$XHProfRuns->save_run($XHProfData, $this->applicationName);
			}
		}

	}

There's a few thing to point out in this code sample.

  • The $XHProfPath variable should point to the directory you installed XHProf in. In our example, we put it in the root of the web application, but you might be storing it somewhere central and symlinking it to multiple applications.
  • The $applicationName variable lets you specify the name of the application using XHProf. This could be especially important in an environment where you're running multiple applications on the same server.
  • The $sampleSize variable lets you specify a factor for how often XHProf profiles a run. In a production environment where you're receiving thousands of hits, it's probably not worth storing every single run. You can increase this variable to get a random sample of runs. Changing it to 10, for example, will give you a report from one in every 10 visits to your application.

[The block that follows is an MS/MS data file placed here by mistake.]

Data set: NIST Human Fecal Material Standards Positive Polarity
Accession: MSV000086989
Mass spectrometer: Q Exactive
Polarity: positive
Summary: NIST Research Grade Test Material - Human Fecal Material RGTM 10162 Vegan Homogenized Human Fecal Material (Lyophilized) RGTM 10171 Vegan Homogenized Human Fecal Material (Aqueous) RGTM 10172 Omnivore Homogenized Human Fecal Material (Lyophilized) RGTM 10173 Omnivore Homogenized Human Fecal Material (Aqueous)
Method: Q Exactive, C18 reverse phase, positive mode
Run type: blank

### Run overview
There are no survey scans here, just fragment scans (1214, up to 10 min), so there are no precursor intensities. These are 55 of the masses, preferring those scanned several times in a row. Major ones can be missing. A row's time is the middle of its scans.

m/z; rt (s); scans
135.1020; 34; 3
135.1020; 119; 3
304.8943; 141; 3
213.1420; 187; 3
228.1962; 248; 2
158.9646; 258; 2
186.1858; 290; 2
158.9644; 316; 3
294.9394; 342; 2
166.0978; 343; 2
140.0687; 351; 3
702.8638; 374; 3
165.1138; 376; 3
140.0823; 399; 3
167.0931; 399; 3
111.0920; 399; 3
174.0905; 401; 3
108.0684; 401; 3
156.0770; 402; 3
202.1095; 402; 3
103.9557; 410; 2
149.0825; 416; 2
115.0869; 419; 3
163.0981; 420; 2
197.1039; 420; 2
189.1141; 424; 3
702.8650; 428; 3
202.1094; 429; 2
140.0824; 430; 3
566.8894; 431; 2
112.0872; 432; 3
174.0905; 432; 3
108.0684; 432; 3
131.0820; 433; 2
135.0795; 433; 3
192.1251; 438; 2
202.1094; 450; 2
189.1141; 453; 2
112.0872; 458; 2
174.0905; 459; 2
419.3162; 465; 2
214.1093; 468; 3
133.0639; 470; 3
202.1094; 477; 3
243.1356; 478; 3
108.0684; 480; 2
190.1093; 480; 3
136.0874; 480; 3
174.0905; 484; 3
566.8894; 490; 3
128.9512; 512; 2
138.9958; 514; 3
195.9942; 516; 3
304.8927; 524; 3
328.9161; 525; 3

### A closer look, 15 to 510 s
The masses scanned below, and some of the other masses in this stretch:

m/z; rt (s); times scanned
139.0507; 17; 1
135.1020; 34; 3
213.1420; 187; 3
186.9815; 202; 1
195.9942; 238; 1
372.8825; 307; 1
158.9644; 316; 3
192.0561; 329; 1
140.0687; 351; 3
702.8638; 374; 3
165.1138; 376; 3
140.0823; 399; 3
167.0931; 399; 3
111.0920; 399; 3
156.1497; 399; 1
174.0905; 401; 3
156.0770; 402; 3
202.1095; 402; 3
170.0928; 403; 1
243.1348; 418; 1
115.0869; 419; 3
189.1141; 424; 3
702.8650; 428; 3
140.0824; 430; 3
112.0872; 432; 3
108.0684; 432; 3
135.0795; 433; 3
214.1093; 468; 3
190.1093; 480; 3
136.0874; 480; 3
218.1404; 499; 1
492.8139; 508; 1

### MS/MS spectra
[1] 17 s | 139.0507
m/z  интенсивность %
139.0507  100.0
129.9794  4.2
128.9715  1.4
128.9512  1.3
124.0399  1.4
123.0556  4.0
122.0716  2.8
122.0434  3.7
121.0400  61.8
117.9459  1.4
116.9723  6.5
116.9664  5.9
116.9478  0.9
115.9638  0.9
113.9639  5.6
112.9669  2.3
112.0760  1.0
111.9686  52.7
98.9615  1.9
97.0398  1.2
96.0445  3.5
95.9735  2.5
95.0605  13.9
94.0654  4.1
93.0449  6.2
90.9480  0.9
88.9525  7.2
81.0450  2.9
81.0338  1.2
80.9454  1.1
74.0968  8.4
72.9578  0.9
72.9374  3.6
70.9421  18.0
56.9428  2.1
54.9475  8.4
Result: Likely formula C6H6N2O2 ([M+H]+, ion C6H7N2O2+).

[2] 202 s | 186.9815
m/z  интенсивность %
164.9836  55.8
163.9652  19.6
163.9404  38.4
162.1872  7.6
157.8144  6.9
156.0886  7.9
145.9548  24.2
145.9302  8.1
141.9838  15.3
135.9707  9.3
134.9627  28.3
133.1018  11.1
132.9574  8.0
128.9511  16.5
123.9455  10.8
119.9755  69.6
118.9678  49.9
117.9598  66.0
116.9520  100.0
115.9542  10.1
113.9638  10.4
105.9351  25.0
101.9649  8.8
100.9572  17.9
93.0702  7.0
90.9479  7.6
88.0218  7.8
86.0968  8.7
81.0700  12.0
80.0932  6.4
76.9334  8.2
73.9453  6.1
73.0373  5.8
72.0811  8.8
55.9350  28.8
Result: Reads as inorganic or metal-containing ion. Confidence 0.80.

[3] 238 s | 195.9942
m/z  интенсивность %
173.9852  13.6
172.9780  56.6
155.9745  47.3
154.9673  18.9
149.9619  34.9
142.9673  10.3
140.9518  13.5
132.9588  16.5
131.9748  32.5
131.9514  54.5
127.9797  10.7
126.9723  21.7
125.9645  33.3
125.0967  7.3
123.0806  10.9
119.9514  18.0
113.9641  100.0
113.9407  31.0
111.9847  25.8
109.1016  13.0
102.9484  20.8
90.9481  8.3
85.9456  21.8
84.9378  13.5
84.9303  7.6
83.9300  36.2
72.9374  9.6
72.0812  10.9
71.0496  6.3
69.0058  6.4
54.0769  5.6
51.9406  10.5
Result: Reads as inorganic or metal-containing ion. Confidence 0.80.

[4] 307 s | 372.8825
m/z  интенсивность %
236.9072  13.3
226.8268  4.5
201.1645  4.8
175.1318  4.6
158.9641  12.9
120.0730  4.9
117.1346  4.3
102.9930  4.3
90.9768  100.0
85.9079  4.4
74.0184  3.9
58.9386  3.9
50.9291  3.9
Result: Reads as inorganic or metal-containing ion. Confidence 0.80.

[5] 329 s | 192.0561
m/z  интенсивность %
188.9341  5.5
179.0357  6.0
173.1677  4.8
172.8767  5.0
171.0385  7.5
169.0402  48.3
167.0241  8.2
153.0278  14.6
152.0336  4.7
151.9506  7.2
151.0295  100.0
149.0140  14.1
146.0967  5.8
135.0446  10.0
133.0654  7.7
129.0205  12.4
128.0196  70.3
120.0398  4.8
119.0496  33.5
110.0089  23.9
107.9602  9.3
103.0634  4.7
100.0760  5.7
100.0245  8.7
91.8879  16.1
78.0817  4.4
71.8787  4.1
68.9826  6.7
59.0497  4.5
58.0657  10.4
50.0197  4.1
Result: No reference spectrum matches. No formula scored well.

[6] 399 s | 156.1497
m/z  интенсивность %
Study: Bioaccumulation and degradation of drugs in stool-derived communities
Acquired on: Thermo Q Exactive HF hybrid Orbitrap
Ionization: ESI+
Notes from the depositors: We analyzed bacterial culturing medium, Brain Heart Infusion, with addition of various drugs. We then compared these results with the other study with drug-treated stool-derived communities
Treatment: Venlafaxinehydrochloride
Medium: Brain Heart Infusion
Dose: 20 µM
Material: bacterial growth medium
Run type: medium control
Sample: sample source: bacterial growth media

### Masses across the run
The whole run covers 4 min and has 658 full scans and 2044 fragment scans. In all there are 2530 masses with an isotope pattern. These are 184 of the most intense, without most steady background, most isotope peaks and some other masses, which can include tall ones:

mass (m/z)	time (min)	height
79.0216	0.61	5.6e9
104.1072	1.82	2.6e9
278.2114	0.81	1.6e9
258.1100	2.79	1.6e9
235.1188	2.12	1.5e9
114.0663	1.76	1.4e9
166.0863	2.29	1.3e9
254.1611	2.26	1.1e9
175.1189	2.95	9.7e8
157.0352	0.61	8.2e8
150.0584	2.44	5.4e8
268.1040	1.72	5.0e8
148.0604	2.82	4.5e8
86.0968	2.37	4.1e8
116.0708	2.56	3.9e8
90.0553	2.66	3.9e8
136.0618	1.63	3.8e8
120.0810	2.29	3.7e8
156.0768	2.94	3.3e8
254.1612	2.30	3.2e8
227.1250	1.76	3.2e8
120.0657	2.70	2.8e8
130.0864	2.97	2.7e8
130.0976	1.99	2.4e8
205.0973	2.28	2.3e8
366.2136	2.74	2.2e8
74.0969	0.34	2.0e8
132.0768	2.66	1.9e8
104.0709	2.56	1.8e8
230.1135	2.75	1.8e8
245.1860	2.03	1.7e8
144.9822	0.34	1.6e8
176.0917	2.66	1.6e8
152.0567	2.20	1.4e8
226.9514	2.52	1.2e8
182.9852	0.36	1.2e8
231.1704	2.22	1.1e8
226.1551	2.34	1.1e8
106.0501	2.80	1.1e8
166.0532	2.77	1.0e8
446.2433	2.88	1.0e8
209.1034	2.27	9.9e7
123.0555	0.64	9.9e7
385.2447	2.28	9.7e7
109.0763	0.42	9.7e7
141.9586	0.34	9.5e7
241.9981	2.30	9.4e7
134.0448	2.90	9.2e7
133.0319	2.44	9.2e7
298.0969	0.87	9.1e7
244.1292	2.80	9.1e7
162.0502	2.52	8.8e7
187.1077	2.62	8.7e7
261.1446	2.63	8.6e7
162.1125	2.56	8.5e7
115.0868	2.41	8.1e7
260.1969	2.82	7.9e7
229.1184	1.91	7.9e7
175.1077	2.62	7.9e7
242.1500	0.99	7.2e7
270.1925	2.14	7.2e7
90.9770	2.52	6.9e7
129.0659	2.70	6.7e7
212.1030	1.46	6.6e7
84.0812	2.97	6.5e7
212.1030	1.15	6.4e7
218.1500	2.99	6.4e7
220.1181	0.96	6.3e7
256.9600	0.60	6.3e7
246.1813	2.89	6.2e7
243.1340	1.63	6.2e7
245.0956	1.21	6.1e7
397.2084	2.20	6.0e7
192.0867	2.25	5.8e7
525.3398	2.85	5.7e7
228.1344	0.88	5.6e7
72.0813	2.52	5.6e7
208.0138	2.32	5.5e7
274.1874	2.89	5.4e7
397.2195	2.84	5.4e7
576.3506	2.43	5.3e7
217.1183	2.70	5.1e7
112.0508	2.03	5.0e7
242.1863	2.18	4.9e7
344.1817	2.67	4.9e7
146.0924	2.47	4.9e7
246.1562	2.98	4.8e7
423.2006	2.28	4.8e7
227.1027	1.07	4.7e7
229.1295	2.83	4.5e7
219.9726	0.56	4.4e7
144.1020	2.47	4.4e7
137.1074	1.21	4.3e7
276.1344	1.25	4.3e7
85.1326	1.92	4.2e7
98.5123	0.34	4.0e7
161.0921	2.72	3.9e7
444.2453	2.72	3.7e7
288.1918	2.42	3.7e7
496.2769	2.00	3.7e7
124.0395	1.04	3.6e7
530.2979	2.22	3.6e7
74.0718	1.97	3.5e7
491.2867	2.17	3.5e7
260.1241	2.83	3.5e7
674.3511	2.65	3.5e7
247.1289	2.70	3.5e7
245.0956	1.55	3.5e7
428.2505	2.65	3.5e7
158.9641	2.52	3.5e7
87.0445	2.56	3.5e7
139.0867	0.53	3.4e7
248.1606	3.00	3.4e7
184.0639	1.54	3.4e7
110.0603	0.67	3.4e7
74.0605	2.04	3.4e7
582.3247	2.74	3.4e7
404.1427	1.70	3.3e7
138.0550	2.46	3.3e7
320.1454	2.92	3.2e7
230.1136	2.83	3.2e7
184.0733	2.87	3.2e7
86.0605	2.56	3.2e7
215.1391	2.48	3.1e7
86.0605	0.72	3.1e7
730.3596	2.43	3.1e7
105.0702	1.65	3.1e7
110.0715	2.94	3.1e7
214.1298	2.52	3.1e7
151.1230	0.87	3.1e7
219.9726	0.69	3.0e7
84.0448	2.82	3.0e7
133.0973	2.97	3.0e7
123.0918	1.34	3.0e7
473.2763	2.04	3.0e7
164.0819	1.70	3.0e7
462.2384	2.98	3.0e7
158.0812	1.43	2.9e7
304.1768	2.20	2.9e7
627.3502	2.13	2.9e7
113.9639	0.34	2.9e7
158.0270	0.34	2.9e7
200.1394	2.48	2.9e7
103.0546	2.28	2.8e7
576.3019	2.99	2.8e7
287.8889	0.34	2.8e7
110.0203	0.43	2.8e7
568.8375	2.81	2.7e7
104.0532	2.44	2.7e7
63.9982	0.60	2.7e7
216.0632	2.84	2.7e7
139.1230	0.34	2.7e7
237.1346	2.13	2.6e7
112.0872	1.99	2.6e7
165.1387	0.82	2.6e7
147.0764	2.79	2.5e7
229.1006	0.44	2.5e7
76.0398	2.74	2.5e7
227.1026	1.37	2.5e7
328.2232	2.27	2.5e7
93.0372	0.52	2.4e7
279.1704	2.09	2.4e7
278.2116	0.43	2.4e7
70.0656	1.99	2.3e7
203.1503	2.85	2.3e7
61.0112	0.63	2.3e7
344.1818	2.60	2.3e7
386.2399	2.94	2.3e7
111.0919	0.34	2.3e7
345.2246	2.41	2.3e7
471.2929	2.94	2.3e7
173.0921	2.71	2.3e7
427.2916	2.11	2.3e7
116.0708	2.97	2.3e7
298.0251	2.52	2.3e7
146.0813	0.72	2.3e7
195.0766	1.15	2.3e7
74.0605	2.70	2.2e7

The xhprof_enable() function can accept any combination of 3 constants.

  • XHPROF_FLAGS_NO_BUILTINS - skip all internal php functions. Adding this means you'll only see time spent in functions that you have written (or are part of CodeIgniter)
  • XHPROF_FLAGS_CPU - add additional CPU profiling information
  • XHPROF_FLAGS_MEMORY - add additional memory profiling information

Combine them using +. eg. xhprof_enable(XHPROF_FLAGS_NO_BUILTINS + XHPROF_FLAGS_MEMORY);

After running through your application a couple of times, point your browser at the XHProf application directory http://localhost/xhprof/xhprof_html/index.php - adjusting for the address of your development server - and you'll see a list of your last application runs with the newest at the top. Select one of the runs to see it's profiling information.


Evaluating the Results

Storing all this profiling information is all very well and good but knowing how to evaluate it is the key to optimising your application.

The 'Overall Summary' is a good place to start - it'll show you:

  • Total inclusive wall time - how long (in microseconds) it took for you page to be generated
  • Total memory use - the total memory used by this run of your application